Should we send all of America’s economists away for a few years?

In reading opinions regarding the U.S. and state economies from professional economists and in talking to these folks face-to-face I’ve never heard any of them say anything clear enough for a voter to act upon. For example, suppose that the U.S. owed 800 percent of GDP, like Greece (see this NY Times article (the U.S. figure is around 500 percent, though we’re not as centralized as European countries and there is almost surely a lot of state-to-state variation)). An accountant would say “You’re spending more than you earn. You have to stop or you will run out of money.” After hearing that, voters and politicians might be able to get together and agree on some spending cuts (not the trivial ones that they’ve managed so far). Perhaps even Californians would be able to agree that their cities could be run into bankruptcy just as competently by managers who earned no more than the President of the United States earns, that a qualified fire chief could be hired for only the same salary as the U.S. Secretary of Defense, and that a police lieutenant need not receive 3X as much as a U.S. Army infantry lieutenant in combat in Afghanistan.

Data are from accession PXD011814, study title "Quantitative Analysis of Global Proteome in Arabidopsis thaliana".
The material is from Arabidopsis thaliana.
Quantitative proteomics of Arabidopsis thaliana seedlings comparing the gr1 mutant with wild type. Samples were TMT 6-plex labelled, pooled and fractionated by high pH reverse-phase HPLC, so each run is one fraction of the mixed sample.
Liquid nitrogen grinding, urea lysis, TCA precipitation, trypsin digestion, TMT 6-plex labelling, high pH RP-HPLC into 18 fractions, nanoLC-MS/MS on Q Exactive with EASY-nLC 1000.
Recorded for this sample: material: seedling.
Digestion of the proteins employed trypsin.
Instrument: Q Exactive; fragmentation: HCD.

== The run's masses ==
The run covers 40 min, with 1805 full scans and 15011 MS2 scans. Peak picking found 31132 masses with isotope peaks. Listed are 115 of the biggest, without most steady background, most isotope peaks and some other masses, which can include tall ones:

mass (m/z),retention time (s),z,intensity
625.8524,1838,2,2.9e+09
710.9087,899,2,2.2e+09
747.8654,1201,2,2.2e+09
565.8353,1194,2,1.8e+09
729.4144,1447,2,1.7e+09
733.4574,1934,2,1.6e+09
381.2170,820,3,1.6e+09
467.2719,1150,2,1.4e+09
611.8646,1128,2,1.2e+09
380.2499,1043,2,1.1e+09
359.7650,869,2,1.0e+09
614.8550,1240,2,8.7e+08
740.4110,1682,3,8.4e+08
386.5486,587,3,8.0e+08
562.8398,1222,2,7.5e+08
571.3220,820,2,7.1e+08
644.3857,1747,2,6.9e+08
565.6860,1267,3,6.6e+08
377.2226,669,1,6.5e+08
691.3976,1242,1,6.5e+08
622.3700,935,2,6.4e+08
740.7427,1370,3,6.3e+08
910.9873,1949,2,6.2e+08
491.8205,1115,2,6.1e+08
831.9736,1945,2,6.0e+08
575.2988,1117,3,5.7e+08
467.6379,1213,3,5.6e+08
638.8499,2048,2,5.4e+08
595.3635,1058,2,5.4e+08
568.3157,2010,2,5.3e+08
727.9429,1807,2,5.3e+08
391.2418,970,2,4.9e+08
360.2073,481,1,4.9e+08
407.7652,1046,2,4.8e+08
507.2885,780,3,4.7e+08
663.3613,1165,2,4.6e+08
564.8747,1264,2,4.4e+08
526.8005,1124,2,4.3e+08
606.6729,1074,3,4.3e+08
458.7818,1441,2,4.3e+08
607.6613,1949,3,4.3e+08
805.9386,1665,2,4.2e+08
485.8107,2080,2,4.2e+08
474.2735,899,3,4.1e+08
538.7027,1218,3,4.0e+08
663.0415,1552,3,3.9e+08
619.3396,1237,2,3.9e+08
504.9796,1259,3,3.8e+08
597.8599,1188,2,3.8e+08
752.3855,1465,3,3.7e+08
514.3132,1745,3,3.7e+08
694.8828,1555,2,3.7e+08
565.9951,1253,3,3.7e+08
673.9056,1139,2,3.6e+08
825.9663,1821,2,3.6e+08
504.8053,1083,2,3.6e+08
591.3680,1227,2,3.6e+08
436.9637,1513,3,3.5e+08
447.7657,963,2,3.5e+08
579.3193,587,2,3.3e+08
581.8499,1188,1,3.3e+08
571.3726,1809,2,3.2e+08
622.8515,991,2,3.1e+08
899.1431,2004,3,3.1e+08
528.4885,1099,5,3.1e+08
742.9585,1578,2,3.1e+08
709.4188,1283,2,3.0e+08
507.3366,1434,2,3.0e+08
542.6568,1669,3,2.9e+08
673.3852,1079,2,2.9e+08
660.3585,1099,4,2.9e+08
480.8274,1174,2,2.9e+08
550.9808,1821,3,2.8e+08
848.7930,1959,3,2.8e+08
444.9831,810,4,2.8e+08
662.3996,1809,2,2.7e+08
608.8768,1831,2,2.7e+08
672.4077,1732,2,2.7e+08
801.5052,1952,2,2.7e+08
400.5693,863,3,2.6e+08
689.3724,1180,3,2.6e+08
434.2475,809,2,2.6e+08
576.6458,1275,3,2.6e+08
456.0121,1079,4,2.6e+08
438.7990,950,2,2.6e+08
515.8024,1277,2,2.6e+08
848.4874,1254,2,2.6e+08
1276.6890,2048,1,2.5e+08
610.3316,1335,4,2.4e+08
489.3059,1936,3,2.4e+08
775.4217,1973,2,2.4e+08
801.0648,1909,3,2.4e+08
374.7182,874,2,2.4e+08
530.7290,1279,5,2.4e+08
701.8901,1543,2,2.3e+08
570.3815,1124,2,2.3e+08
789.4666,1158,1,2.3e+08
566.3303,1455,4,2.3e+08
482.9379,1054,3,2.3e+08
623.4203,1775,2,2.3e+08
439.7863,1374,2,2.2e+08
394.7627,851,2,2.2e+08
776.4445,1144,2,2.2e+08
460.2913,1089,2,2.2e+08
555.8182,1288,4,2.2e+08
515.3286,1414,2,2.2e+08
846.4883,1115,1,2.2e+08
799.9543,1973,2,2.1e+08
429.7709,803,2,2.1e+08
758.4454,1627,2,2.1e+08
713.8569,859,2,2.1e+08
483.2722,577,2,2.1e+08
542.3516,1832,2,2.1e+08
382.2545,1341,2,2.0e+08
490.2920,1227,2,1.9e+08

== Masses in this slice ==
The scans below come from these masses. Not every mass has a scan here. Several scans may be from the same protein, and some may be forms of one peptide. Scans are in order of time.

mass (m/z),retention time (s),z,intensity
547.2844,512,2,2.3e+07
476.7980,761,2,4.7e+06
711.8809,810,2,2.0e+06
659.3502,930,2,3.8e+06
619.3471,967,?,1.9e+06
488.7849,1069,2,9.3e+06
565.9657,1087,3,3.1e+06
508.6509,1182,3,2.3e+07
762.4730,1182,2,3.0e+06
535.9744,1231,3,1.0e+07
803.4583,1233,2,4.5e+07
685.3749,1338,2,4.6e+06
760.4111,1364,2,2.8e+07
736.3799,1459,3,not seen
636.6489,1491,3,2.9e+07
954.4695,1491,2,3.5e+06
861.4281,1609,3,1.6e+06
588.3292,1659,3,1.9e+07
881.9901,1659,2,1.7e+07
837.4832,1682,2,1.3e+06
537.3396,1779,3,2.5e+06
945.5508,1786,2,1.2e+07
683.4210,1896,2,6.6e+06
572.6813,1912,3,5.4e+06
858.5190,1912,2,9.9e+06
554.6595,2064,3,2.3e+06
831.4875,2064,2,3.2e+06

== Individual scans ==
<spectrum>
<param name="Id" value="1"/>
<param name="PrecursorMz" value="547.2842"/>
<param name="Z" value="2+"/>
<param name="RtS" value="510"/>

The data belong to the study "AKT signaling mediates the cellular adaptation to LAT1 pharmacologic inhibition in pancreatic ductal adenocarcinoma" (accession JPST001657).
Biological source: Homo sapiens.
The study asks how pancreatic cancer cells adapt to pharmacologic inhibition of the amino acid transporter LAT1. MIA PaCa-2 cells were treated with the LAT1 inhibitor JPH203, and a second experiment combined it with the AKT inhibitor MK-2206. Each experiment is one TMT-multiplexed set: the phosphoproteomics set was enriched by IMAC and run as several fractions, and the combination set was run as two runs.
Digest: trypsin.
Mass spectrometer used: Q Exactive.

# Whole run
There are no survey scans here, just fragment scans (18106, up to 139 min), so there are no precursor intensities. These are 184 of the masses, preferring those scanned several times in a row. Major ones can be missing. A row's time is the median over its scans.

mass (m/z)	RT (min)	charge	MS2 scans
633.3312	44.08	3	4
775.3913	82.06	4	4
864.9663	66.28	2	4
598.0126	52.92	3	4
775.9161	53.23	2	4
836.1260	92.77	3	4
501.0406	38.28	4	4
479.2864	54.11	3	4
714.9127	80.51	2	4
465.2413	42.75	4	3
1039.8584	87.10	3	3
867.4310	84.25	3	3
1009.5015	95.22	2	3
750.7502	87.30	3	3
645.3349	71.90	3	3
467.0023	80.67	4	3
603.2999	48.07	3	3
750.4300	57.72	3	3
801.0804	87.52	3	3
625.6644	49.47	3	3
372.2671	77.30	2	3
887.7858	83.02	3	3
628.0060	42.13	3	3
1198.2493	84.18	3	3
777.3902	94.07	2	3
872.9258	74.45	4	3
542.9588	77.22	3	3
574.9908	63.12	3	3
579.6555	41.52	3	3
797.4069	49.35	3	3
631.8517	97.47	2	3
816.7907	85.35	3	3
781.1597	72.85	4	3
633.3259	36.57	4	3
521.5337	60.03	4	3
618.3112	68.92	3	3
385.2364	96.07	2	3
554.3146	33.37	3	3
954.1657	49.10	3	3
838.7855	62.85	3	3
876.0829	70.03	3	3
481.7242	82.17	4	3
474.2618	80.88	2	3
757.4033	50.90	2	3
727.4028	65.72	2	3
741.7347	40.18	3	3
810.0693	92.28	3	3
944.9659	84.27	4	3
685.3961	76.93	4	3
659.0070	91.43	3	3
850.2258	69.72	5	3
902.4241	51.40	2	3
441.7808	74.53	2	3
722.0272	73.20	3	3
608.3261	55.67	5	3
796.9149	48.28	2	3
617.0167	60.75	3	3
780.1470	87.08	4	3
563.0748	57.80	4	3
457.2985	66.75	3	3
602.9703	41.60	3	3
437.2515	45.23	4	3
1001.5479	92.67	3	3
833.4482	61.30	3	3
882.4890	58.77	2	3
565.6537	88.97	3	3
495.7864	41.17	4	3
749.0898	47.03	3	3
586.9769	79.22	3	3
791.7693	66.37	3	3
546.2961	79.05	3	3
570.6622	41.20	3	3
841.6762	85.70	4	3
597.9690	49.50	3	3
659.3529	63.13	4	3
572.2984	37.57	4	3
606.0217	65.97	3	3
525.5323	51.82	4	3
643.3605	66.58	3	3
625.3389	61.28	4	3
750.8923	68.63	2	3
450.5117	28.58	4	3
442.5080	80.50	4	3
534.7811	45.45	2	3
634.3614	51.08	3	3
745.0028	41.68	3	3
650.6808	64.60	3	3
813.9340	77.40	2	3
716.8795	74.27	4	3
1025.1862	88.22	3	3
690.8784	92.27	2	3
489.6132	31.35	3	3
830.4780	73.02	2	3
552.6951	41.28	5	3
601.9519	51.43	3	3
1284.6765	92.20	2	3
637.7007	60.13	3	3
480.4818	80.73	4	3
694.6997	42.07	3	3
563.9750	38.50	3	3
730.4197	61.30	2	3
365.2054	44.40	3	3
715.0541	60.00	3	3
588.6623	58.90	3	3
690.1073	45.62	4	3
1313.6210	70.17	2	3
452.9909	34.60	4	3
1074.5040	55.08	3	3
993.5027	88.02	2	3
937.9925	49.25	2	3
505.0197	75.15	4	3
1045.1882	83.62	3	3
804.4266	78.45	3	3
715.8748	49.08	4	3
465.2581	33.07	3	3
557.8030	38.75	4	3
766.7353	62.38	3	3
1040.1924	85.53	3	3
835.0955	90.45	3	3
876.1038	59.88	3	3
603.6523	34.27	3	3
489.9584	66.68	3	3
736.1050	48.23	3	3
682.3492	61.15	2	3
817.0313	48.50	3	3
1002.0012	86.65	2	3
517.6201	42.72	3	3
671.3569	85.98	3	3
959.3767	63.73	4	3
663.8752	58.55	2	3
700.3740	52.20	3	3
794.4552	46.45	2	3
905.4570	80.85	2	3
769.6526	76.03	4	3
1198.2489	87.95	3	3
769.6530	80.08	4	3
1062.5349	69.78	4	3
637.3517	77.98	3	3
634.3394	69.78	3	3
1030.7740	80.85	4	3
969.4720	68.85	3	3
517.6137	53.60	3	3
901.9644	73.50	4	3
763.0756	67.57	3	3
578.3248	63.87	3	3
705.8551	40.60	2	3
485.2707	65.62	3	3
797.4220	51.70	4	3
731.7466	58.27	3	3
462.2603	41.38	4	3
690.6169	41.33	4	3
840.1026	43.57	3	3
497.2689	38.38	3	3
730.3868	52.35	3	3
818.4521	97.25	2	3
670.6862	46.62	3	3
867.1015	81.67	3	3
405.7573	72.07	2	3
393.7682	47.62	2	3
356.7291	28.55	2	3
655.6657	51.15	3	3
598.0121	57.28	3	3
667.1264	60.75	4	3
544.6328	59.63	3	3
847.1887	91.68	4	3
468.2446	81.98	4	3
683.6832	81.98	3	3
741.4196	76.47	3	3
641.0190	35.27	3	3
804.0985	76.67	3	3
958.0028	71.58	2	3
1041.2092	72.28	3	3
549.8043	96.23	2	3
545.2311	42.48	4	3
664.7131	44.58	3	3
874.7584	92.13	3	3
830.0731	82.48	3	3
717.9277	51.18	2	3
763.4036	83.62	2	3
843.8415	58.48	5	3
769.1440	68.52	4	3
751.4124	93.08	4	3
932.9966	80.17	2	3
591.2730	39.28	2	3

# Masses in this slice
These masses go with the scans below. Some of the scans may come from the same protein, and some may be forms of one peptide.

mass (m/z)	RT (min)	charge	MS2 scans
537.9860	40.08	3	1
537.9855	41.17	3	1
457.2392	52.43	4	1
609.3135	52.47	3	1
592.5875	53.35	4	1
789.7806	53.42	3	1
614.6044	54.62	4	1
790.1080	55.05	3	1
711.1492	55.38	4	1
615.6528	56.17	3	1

Instead of accountants in public discourse, however, we have economists. So our problems are not recognized as arithmetic challenges, e.g., “How can a society with a median wage of about $16 per hour afford to pay local and state government workers $100-200 per hour (and then pay them for another 50 years after they retire)?” or “How can teenagers who score lower than their Chinese counterparts on every measure of educational attainment be relied upon to pay for 130 million poor and older Americans to receive unlimited medical services in the world’s most expensive health care system?” (see this chart for how Medicare will have 80 million beneficiaries in 2030 (I added in another 50 million for Medicaid (chart)).

The problems are instead categorized as amenable to complex solutions that only someone with a Ph.D. in economics can understand. Or perhaps they are cast as political problems, e.g., “If not for the presence of a handful of heretics amongst voters and in the legislature, we could pass new laws that would magically double our wealth” (I have some extra faith in Massachusetts because one party has controlled our legislature for decades and when we run out of cash there is less chance that they will waste time trying to pin the blame on the handful of Republicans who show up to the State House every now and then to collect a paycheck (but do nothing else)). But oftentimes economists are politically oriented and contribute to the relabeling of “not enough cash” to “too many people in Party X”.